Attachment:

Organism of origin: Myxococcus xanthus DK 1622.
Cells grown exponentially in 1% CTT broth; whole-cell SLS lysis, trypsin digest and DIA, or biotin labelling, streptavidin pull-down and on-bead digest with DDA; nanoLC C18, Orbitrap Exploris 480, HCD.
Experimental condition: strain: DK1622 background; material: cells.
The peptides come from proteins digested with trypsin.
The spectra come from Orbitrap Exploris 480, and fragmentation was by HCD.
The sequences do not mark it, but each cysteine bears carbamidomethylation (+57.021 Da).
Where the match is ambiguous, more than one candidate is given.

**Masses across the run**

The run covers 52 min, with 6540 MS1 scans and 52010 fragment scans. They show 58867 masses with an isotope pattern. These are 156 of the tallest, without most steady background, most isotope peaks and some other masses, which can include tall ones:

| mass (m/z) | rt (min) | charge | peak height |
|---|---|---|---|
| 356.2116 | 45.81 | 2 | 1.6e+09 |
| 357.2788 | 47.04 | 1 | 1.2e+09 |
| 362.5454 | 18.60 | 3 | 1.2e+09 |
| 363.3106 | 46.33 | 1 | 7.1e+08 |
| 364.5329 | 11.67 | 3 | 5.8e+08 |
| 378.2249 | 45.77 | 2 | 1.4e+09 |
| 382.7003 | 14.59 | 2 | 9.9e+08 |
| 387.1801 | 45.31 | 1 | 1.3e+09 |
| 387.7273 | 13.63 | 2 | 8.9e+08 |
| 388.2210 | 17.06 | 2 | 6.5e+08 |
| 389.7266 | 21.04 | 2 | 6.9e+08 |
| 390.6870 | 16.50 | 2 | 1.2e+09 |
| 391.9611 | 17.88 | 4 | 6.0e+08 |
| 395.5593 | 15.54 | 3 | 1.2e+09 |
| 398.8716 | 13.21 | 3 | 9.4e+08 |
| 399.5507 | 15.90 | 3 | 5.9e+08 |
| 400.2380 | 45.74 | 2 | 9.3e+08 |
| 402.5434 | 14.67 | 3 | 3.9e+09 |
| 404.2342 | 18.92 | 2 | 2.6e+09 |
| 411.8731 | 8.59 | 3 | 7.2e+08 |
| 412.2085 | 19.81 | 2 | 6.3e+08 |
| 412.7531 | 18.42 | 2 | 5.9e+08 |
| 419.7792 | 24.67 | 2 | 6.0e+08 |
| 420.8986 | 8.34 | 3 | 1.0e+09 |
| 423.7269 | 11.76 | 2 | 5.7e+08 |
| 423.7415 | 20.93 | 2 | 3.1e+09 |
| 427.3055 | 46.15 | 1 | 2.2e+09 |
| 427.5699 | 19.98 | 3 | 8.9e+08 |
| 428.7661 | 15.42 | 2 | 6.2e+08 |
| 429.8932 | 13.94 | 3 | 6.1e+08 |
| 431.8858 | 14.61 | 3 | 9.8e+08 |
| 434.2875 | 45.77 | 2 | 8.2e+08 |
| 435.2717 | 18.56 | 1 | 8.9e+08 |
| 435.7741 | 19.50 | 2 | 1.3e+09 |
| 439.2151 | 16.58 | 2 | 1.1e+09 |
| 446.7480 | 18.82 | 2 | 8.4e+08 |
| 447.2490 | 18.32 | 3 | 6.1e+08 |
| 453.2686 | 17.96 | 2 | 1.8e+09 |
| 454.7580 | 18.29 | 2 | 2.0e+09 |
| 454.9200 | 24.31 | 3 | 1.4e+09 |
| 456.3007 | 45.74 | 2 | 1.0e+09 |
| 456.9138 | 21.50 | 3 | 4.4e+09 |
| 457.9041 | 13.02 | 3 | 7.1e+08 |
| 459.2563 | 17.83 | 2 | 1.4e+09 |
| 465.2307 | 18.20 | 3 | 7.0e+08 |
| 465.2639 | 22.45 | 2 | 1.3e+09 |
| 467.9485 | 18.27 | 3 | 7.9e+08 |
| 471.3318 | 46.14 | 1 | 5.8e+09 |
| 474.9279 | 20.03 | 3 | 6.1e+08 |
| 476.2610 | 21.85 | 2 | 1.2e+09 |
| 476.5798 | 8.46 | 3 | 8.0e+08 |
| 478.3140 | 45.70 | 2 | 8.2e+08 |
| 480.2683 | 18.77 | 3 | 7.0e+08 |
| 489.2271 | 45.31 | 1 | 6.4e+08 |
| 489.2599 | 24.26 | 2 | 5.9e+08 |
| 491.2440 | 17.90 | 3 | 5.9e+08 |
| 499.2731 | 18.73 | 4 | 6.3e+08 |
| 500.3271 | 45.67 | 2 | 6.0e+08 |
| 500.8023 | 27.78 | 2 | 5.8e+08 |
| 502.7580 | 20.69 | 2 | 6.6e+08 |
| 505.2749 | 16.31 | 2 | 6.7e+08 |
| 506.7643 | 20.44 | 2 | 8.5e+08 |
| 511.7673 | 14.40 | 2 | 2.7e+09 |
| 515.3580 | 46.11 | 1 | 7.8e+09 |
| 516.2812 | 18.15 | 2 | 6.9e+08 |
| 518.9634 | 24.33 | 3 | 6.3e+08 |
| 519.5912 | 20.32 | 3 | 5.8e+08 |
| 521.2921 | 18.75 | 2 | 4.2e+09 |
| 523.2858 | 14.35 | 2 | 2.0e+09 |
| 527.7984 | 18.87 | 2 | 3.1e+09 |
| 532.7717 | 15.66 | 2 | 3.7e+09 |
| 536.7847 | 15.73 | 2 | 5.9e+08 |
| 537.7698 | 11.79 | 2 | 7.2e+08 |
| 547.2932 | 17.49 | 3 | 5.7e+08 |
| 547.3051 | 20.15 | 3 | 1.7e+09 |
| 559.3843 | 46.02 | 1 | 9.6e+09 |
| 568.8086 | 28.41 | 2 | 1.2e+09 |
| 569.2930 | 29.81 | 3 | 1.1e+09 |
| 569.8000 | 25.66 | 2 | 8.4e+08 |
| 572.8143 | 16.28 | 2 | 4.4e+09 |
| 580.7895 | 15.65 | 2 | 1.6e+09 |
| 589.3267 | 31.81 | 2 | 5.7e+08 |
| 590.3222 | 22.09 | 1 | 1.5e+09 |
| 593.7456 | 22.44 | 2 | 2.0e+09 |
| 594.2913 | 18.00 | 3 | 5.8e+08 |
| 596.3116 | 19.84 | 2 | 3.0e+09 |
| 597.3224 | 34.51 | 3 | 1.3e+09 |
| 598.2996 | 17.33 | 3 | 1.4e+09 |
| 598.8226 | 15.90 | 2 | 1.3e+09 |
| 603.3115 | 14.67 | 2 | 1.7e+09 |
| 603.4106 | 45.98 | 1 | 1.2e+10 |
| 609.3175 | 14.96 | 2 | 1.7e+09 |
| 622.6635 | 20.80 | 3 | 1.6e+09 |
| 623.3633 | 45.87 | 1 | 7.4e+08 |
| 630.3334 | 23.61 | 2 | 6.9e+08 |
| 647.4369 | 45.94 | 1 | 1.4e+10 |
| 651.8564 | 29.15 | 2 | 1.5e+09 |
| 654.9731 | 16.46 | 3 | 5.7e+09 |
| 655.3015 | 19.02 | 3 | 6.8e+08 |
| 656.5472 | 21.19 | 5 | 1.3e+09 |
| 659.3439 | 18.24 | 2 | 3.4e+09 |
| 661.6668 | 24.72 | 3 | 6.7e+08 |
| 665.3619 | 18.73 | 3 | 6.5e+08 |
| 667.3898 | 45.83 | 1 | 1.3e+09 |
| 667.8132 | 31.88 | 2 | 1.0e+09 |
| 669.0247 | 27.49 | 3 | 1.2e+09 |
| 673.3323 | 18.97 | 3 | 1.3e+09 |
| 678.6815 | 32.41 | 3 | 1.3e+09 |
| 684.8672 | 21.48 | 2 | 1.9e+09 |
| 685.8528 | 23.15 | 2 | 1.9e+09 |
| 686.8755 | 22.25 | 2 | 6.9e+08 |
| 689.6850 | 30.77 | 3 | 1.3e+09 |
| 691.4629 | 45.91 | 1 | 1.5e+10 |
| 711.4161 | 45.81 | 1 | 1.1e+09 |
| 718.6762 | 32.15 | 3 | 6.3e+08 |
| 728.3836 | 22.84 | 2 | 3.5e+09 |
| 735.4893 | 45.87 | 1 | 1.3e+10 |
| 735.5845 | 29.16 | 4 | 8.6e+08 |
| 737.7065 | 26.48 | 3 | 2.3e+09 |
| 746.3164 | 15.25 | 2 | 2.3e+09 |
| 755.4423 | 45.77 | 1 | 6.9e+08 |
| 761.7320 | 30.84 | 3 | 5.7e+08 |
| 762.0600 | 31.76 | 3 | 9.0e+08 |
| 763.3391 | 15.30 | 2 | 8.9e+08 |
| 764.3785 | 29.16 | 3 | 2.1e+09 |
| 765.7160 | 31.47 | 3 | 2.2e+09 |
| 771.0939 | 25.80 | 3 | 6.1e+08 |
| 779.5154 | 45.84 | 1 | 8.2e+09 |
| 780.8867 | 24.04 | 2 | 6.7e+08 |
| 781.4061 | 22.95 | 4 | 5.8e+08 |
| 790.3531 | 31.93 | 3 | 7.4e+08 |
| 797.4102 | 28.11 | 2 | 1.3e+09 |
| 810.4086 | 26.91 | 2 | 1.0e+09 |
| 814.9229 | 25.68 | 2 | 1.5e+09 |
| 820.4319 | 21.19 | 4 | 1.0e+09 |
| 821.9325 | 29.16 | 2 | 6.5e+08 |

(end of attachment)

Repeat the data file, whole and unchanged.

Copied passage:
Organism of origin: Myxococcus xanthus DK 1622.
Cells grown exponentially in 1% CTT broth; whole-cell SLS lysis, trypsin digest and DIA, or biotin labelling, streptavidin pull-down and on-bead digest with DDA; nanoLC C18, Orbitrap Exploris 480, HCD.
Experimental condition: strain: DK1622 background; material: cells.
The peptides come from proteins digested with trypsin.
The spectra come from Orbitrap Exploris 480, and fragmentation was by HCD.
The sequences do not mark it, but each cysteine bears carbamidomethylation (+57.021 Da).
Where the match is ambiguous, more than one candidate is given.

**Masses across the run**

The run covers 52 min, with 6540 MS1 scans and 52010 fragment scans. They show 58867 masses with an isotope pattern. These are 156 of the tallest, without most steady background, most isotope peaks and some other masses, which can include tall ones:

| mass (m/z) | rt (min) | charge | peak height |
|---|---|---|---|
| 356.2116 | 45.81 | 2 | 1.6e+09 |
| 357.2788 | 47.04 | 1 | 1.2e+09 |
| 362.5454 | 18.60 | 3 | 1.2e+09 |
| 363.3106 | 46.33 | 1 | 7.1e+08 |
| 364.5329 | 11.67 | 3 | 5.8e+08 |
| 378.2249 | 45.77 | 2 | 1.4e+09 |
| 382.7003 | 14.59 | 2 | 9.9e+08 |
| 387.1801 | 45.31 | 1 | 1.3e+09 |
| 387.7273 | 13.63 | 2 | 8.9e+08 |
| 388.2210 | 17.06 | 2 | 6.5e+08 |
| 389.7266 | 21.04 | 2 | 6.9e+08 |
| 390.6870 | 16.50 | 2 | 1.2e+09 |
| 391.9611 | 17.88 | 4 | 6.0e+08 |
| 395.5593 | 15.54 | 3 | 1.2e+09 |
| 398.8716 | 13.21 | 3 | 9.4e+08 |
| 399.5507 | 15.90 | 3 | 5.9e+08 |
| 400.2380 | 45.74 | 2 | 9.3e+08 |
| 402.5434 | 14.67 | 3 | 3.9e+09 |
| 404.2342 | 18.92 | 2 | 2.6e+09 |
| 411.8731 | 8.59 | 3 | 7.2e+08 |
| 412.2085 | 19.81 | 2 | 6.3e+08 |
| 412.7531 | 18.42 | 2 | 5.9e+08 |
| 419.7792 | 24.67 | 2 | 6.0e+08 |
| 420.8986 | 8.34 | 3 | 1.0e+09 |
| 423.7269 | 11.76 | 2 | 5.7e+08 |
| 423.7415 | 20.93 | 2 | 3.1e+09 |
| 427.3055 | 46.15 | 1 | 2.2e+09 |
| 427.5699 | 19.98 | 3 | 8.9e+08 |
| 428.7661 | 15.42 | 2 | 6.2e+08 |
| 429.8932 | 13.94 | 3 | 6.1e+08 |
| 431.8858 | 14.61 | 3 | 9.8e+08 |
| 434.2875 | 45.77 | 2 | 8.2e+08 |
| 435.2717 | 18.56 | 1 | 8.9e+08 |
| 435.7741 | 19.50 | 2 | 1.3e+09 |
| 439.2151 | 16.58 | 2 | 1.1e+09 |
| 446.7480 | 18.82 | 2 | 8.4e+08 |
| 447.2490 | 18.32 | 3 | 6.1e+08 |
| 453.2686 | 17.96 | 2 | 1.8e+09 |
| 454.7580 | 18.29 | 2 | 2.0e+09 |
| 454.9200 | 24.31 | 3 | 1.4e+09 |
| 456.3007 | 45.74 | 2 | 1.0e+09 |
| 456.9138 | 21.50 | 3 | 4.4e+09 |
| 457.9041 | 13.02 | 3 | 7.1e+08 |
| 459.2563 | 17.83 | 2 | 1.4e+09 |
| 465.2307 | 18.20 | 3 | 7.0e+08 |
| 465.2639 | 22.45 | 2 | 1.3e+09 |
| 467.9485 | 18.27 | 3 | 7.9e+08 |
| 471.3318 | 46.14 | 1 | 5.8e+09 |
| 474.9279 | 20.03 | 3 | 6.1e+08 |
| 476.2610 | 21.85 | 2 | 1.2e+09 |
| 476.5798 | 8.46 | 3 | 8.0e+08 |
| 478.3140 | 45.70 | 2 | 8.2e+08 |
| 480.2683 | 18.77 | 3 | 7.0e+08 |
| 489.2271 | 45.31 | 1 | 6.4e+08 |
| 489.2599 | 24.26 | 2 | 5.9e+08 |
| 491.2440 | 17.90 | 3 | 5.9e+08 |
| 499.2731 | 18.73 | 4 | 6.3e+08 |
| 500.3271 | 45.67 | 2 | 6.0e+08 |
| 500.8023 | 27.78 | 2 | 5.8e+08 |
| 502.7580 | 20.69 | 2 | 6.6e+08 |
| 505.2749 | 16.31 | 2 | 6.7e+08 |
| 506.7643 | 20.44 | 2 | 8.5e+08 |
| 511.7673 | 14.40 | 2 | 2.7e+09 |
| 515.3580 | 46.11 | 1 | 7.8e+09 |
| 516.2812 | 18.15 | 2 | 6.9e+08 |
| 518.9634 | 24.33 | 3 | 6.3e+08 |
| 519.5912 | 20.32 | 3 | 5.8e+08 |
| 521.2921 | 18.75 | 2 | 4.2e+09 |
| 523.2858 | 14.35 | 2 | 2.0e+09 |
| 527.7984 | 18.87 | 2 | 3.1e+09 |
| 532.7717 | 15.66 | 2 | 3.7e+09 |
| 536.7847 | 15.73 | 2 | 5.9e+08 |
| 537.7698 | 11.79 | 2 | 7.2e+08 |
| 547.2932 | 17.49 | 3 | 5.7e+08 |
| 547.3051 | 20.15 | 3 | 1.7e+09 |
| 559.3843 | 46.02 | 1 | 9.6e+09 |
| 568.8086 | 28.41 | 2 | 1.2e+09 |
| 569.2930 | 29.81 | 3 | 1.1e+09 |
| 569.8000 | 25.66 | 2 | 8.4e+08 |
| 572.8143 | 16.28 | 2 | 4.4e+09 |
| 580.7895 | 15.65 | 2 | 1.6e+09 |
| 589.3267 | 31.81 | 2 | 5.7e+08 |
| 590.3222 | 22.09 | 1 | 1.5e+09 |
| 593.7456 | 22.44 | 2 | 2.0e+09 |
| 594.2913 | 18.00 | 3 | 5.8e+08 |
| 596.3116 | 19.84 | 2 | 3.0e+09 |
| 597.3224 | 34.51 | 3 | 1.3e+09 |
| 598.2996 | 17.33 | 3 | 1.4e+09 |
| 598.8226 | 15.90 | 2 | 1.3e+09 |
| 603.3115 | 14.67 | 2 | 1.7e+09 |
| 603.4106 | 45.98 | 1 | 1.2e+10 |
| 609.3175 | 14.96 | 2 | 1.7e+09 |
| 622.6635 | 20.80 | 3 | 1.6e+09 |
| 623.3633 | 45.87 | 1 | 7.4e+08 |
| 630.3334 | 23.61 | 2 | 6.9e+08 |
| 647.4369 | 45.94 | 1 | 1.4e+10 |
| 651.8564 | 29.15 | 2 | 1.5e+09 |
| 654.9731 | 16.46 | 3 | 5.7e+09 |
| 655.3015 | 19.02 | 3 | 6.8e+08 |
| 656.5472 | 21.19 | 5 | 1.3e+09 |
| 659.3439 | 18.24 | 2 | 3.4e+09 |
| 661.6668 | 24.72 | 3 | 6.7e+08 |
| 665.3619 | 18.73 | 3 | 6.5e+08 |
| 667.3898 | 45.83 | 1 | 1.3e+09 |
| 667.8132 | 31.88 | 2 | 1.0e+09 |
| 669.0247 | 27.49 | 3 | 1.2e+09 |
| 673.3323 | 18.97 | 3 | 1.3e+09 |
| 678.6815 | 32.41 | 3 | 1.3e+09 |
| 684.8672 | 21.48 | 2 | 1.9e+09 |
| 685.8528 | 23.15 | 2 | 1.9e+09 |
| 686.8755 | 22.25 | 2 | 6.9e+08 |
| 689.6850 | 30.77 | 3 | 1.3e+09 |
| 691.4629 | 45.91 | 1 | 1.5e+10 |
| 711.4161 | 45.81 | 1 | 1.1e+09 |
| 718.6762 | 32.15 | 3 | 6.3e+08 |
| 728.3836 | 22.84 | 2 | 3.5e+09 |
| 735.4893 | 45.87 | 1 | 1.3e+10 |
| 735.5845 | 29.16 | 4 | 8.6e+08 |
| 737.7065 | 26.48 | 3 | 2.3e+09 |
| 746.3164 | 15.25 | 2 | 2.3e+09 |
| 755.4423 | 45.77 | 1 | 6.9e+08 |
| 761.7320 | 30.84 | 3 | 5.7e+08 |
| 762.0600 | 31.76 | 3 | 9.0e+08 |
| 763.3391 | 15.30 | 2 | 8.9e+08 |
| 764.3785 | 29.16 | 3 | 2.1e+09 |
| 765.7160 | 31.47 | 3 | 2.2e+09 |
| 771.0939 | 25.80 | 3 | 6.1e+08 |
| 779.5154 | 45.84 | 1 | 8.2e+09 |
| 780.8867 | 24.04 | 2 | 6.7e+08 |
| 781.4061 | 22.95 | 4 | 5.8e+08 |
| 790.3531 | 31.93 | 3 | 7.4e+08 |
| 797.4102 | 28.11 | 2 | 1.3e+09 |
| 810.4086 | 26.91 | 2 | 1.0e+09 |
| 814.9229 | 25.68 | 2 | 1.5e+09 |
| 820.4319 | 21.19 | 4 | 1.0e+09 |
| 821.9325 | 29.16 | 2 | 6.5e+08 |